From: Mark Davis (firstname.lastname@example.org)
Date: Sun May 24 2009 - 12:40:34 CDT
I don't believe the Ethnologue does so. If it did, it would disagree with
ISO and IETF BCP 47, in which en means any English; en-US, en-UK, ...
Similarly, fr means any French.
Often one has to make a choice; for example, if I ask for an 'en' web page,
I need to get either en-US or en-UK, or en-CA, or en-AU, etc. If you know
other information about the user, you may be able to pick the best one. In
the absence of such information, the typical choice is to go with the
variant with the most users: en-US for English, fr-FR for French, etc.
Unicode CLDR provides some information on this that people may use if they
However, at a more fundamental level, the IDs used in the transforms are not
BCP 47 ids. So "en-ipa" is not a BCP 47 language tag. For more, see
(And, I want to emphasize again, the data is draft; fixes are welcome.)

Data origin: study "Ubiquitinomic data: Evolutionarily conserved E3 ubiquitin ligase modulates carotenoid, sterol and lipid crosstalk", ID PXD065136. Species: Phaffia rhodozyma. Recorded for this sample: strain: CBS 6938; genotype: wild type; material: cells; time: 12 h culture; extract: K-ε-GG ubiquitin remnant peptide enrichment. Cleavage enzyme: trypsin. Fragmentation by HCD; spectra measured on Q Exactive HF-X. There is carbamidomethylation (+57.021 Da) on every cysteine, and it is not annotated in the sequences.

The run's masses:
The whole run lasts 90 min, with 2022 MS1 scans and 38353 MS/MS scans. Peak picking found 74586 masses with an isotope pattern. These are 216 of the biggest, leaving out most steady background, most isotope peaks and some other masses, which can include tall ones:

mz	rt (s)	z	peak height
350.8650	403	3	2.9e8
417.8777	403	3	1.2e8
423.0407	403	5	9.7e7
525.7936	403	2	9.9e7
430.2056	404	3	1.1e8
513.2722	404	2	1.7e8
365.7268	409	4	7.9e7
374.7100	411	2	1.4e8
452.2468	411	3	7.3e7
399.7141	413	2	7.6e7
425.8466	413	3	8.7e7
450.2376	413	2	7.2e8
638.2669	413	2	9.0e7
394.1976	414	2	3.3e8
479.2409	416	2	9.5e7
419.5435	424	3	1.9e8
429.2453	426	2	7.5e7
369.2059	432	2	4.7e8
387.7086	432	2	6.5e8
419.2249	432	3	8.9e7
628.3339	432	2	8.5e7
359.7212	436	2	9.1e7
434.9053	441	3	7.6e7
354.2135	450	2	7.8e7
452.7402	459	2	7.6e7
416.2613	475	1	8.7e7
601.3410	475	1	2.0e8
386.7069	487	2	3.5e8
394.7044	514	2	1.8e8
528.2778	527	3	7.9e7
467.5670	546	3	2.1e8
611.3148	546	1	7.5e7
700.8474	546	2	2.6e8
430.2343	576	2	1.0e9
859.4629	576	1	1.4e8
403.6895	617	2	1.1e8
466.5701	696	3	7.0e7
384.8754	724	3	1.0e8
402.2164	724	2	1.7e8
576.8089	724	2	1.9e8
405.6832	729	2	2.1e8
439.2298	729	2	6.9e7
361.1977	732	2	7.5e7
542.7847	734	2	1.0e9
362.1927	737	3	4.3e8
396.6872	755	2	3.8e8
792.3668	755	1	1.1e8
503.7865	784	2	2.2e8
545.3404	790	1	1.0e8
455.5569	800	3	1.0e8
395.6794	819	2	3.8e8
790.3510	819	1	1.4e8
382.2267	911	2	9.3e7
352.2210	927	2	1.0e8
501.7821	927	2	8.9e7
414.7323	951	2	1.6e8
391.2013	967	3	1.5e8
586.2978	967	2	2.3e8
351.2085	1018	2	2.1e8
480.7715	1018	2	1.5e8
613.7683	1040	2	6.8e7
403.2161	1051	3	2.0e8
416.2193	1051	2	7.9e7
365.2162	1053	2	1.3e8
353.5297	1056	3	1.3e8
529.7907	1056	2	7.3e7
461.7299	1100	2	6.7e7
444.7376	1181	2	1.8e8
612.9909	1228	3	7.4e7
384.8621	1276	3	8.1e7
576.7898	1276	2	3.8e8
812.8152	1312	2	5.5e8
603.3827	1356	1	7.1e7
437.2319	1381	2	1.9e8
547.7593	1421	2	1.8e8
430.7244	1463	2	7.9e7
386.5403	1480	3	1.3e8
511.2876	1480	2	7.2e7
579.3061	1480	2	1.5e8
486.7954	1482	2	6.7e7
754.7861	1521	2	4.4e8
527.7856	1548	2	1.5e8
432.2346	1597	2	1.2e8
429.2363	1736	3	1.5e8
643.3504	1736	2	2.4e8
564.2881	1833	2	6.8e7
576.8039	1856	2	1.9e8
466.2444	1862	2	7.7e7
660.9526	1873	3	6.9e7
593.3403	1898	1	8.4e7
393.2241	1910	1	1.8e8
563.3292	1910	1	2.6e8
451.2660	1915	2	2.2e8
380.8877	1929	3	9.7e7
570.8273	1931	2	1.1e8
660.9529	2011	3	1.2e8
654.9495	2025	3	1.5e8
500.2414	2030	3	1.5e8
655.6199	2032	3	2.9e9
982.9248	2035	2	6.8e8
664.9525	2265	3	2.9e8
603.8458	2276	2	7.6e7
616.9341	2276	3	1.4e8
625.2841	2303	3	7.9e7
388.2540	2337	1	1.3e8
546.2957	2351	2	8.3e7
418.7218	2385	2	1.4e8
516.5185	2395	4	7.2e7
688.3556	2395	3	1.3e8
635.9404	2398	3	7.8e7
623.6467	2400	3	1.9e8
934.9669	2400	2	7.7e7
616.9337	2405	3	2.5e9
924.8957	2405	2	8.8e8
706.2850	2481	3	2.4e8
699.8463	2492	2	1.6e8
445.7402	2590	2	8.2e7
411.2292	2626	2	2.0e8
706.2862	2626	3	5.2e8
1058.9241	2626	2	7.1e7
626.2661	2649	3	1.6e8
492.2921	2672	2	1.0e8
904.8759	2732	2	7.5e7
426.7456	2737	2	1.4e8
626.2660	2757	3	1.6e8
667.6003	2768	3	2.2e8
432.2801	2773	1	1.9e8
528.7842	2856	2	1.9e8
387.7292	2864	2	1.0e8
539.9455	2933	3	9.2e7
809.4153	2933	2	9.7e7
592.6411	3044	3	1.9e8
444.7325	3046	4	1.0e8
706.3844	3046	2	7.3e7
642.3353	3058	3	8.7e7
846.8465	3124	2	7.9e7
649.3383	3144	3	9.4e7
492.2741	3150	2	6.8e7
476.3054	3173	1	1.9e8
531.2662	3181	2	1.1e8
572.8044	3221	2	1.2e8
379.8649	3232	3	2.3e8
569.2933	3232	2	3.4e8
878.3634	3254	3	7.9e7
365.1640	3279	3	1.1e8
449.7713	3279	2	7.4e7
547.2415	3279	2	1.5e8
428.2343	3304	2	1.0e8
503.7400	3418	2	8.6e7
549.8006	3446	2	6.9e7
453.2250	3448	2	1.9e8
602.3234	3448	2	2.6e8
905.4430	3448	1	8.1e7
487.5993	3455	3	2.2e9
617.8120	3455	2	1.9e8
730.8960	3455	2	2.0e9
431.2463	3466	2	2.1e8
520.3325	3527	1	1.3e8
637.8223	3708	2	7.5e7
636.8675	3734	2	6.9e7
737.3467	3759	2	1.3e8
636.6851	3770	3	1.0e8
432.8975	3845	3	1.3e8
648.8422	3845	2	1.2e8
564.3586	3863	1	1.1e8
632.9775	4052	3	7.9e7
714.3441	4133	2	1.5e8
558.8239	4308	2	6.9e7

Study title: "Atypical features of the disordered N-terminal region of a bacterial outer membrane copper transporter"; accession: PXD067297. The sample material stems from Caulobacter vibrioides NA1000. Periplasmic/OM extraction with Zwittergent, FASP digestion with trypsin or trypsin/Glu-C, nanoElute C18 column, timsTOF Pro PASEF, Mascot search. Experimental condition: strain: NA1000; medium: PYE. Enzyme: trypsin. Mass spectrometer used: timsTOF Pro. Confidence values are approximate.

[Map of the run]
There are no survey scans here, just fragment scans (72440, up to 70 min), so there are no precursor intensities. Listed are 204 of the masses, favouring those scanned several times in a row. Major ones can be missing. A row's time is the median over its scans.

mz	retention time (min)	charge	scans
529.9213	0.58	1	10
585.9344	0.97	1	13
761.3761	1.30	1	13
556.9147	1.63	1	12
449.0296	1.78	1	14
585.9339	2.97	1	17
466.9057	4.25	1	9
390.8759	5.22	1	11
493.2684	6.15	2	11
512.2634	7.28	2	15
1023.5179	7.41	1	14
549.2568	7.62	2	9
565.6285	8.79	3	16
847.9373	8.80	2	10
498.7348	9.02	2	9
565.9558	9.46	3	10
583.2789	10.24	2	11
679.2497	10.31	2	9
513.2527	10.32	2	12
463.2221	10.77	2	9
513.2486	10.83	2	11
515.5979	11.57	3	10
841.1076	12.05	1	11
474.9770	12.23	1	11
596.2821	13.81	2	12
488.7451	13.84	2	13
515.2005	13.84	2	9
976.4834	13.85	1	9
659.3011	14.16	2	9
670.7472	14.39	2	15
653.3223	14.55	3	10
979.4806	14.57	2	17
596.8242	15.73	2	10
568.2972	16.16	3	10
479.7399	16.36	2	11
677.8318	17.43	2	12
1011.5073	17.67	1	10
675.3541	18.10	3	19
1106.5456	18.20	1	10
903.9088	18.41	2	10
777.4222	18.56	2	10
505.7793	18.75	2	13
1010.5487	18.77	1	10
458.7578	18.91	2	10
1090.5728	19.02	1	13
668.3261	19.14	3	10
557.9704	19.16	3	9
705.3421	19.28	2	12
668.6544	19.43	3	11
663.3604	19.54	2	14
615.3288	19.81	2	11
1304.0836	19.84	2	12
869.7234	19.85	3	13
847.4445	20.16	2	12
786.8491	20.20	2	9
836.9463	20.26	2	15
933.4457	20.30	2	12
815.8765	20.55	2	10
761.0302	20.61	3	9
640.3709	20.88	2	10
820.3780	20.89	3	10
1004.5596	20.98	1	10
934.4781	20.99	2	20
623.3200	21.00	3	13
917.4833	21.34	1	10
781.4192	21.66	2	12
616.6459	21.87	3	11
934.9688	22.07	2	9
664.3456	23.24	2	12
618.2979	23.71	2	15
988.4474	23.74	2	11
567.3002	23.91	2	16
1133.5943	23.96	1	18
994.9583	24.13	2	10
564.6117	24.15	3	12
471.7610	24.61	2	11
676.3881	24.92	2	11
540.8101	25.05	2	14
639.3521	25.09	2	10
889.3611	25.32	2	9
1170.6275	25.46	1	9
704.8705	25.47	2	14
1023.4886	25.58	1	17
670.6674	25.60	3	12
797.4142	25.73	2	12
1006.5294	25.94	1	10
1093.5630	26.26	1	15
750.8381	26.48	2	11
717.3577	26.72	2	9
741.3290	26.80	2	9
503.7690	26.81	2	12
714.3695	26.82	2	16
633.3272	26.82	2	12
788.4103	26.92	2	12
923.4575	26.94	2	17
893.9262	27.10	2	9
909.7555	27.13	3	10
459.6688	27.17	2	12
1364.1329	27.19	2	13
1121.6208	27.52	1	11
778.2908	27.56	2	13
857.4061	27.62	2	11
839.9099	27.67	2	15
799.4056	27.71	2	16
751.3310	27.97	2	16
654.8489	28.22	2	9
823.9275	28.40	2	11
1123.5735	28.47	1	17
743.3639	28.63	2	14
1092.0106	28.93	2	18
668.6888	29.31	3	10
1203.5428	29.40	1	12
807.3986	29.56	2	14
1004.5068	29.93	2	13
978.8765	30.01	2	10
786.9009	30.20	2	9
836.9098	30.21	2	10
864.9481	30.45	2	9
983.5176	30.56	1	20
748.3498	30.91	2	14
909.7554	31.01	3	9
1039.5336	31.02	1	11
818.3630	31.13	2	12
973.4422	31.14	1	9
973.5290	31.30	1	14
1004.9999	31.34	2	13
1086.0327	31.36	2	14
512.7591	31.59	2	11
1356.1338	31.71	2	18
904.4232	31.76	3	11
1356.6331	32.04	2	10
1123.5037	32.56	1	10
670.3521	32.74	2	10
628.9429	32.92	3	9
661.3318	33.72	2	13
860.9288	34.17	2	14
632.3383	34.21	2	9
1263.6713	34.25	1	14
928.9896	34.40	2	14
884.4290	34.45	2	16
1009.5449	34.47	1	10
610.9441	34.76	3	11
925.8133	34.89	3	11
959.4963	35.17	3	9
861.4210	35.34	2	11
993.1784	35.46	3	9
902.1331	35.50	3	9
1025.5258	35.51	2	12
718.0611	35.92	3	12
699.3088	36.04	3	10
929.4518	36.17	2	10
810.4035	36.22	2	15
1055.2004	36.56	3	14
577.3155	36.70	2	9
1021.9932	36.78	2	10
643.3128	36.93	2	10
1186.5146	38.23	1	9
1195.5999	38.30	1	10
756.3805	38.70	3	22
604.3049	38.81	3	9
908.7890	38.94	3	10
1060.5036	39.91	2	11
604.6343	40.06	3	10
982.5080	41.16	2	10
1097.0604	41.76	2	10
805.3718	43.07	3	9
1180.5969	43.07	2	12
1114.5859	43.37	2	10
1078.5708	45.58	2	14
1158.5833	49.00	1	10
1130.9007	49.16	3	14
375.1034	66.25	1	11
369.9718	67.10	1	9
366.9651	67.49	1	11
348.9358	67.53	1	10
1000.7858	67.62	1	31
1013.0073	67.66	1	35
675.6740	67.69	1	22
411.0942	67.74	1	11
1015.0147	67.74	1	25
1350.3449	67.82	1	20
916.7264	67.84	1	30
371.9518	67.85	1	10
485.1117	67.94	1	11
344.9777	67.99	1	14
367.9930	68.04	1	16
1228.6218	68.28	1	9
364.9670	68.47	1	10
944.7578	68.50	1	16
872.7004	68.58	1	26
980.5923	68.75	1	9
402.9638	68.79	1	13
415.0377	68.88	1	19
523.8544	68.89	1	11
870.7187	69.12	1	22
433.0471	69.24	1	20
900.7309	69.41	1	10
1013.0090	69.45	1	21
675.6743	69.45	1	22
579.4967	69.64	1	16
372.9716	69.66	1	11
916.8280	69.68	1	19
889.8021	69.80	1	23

On Sun, May 24, 2009 at 00:25, Julian Bradfield
> On 2009-05-23, Mark Davis <email@example.com> wrote:
> > FYI, there's a draft ipa transform at
> > ɪts frɑm səm opən-sors dætə, so hæz səm glɪtʃɛz (ænd no strɛs).
> It says: "en-ipa". The ISO standards don't define the languages, but
> Ethnologue (which is what most people rely on, I think) defines "en" as
> the language spoken in the UK. No _English_ dialect pronounces fox as
> /fɑks/! (Or "data" as [dæta].)
> At least put en_US-ipa, but even then that's unfair to a number of
> American dialects.
> The University of Edinburgh is a charitable body, registered in
> Scotland, with registration number SC005336.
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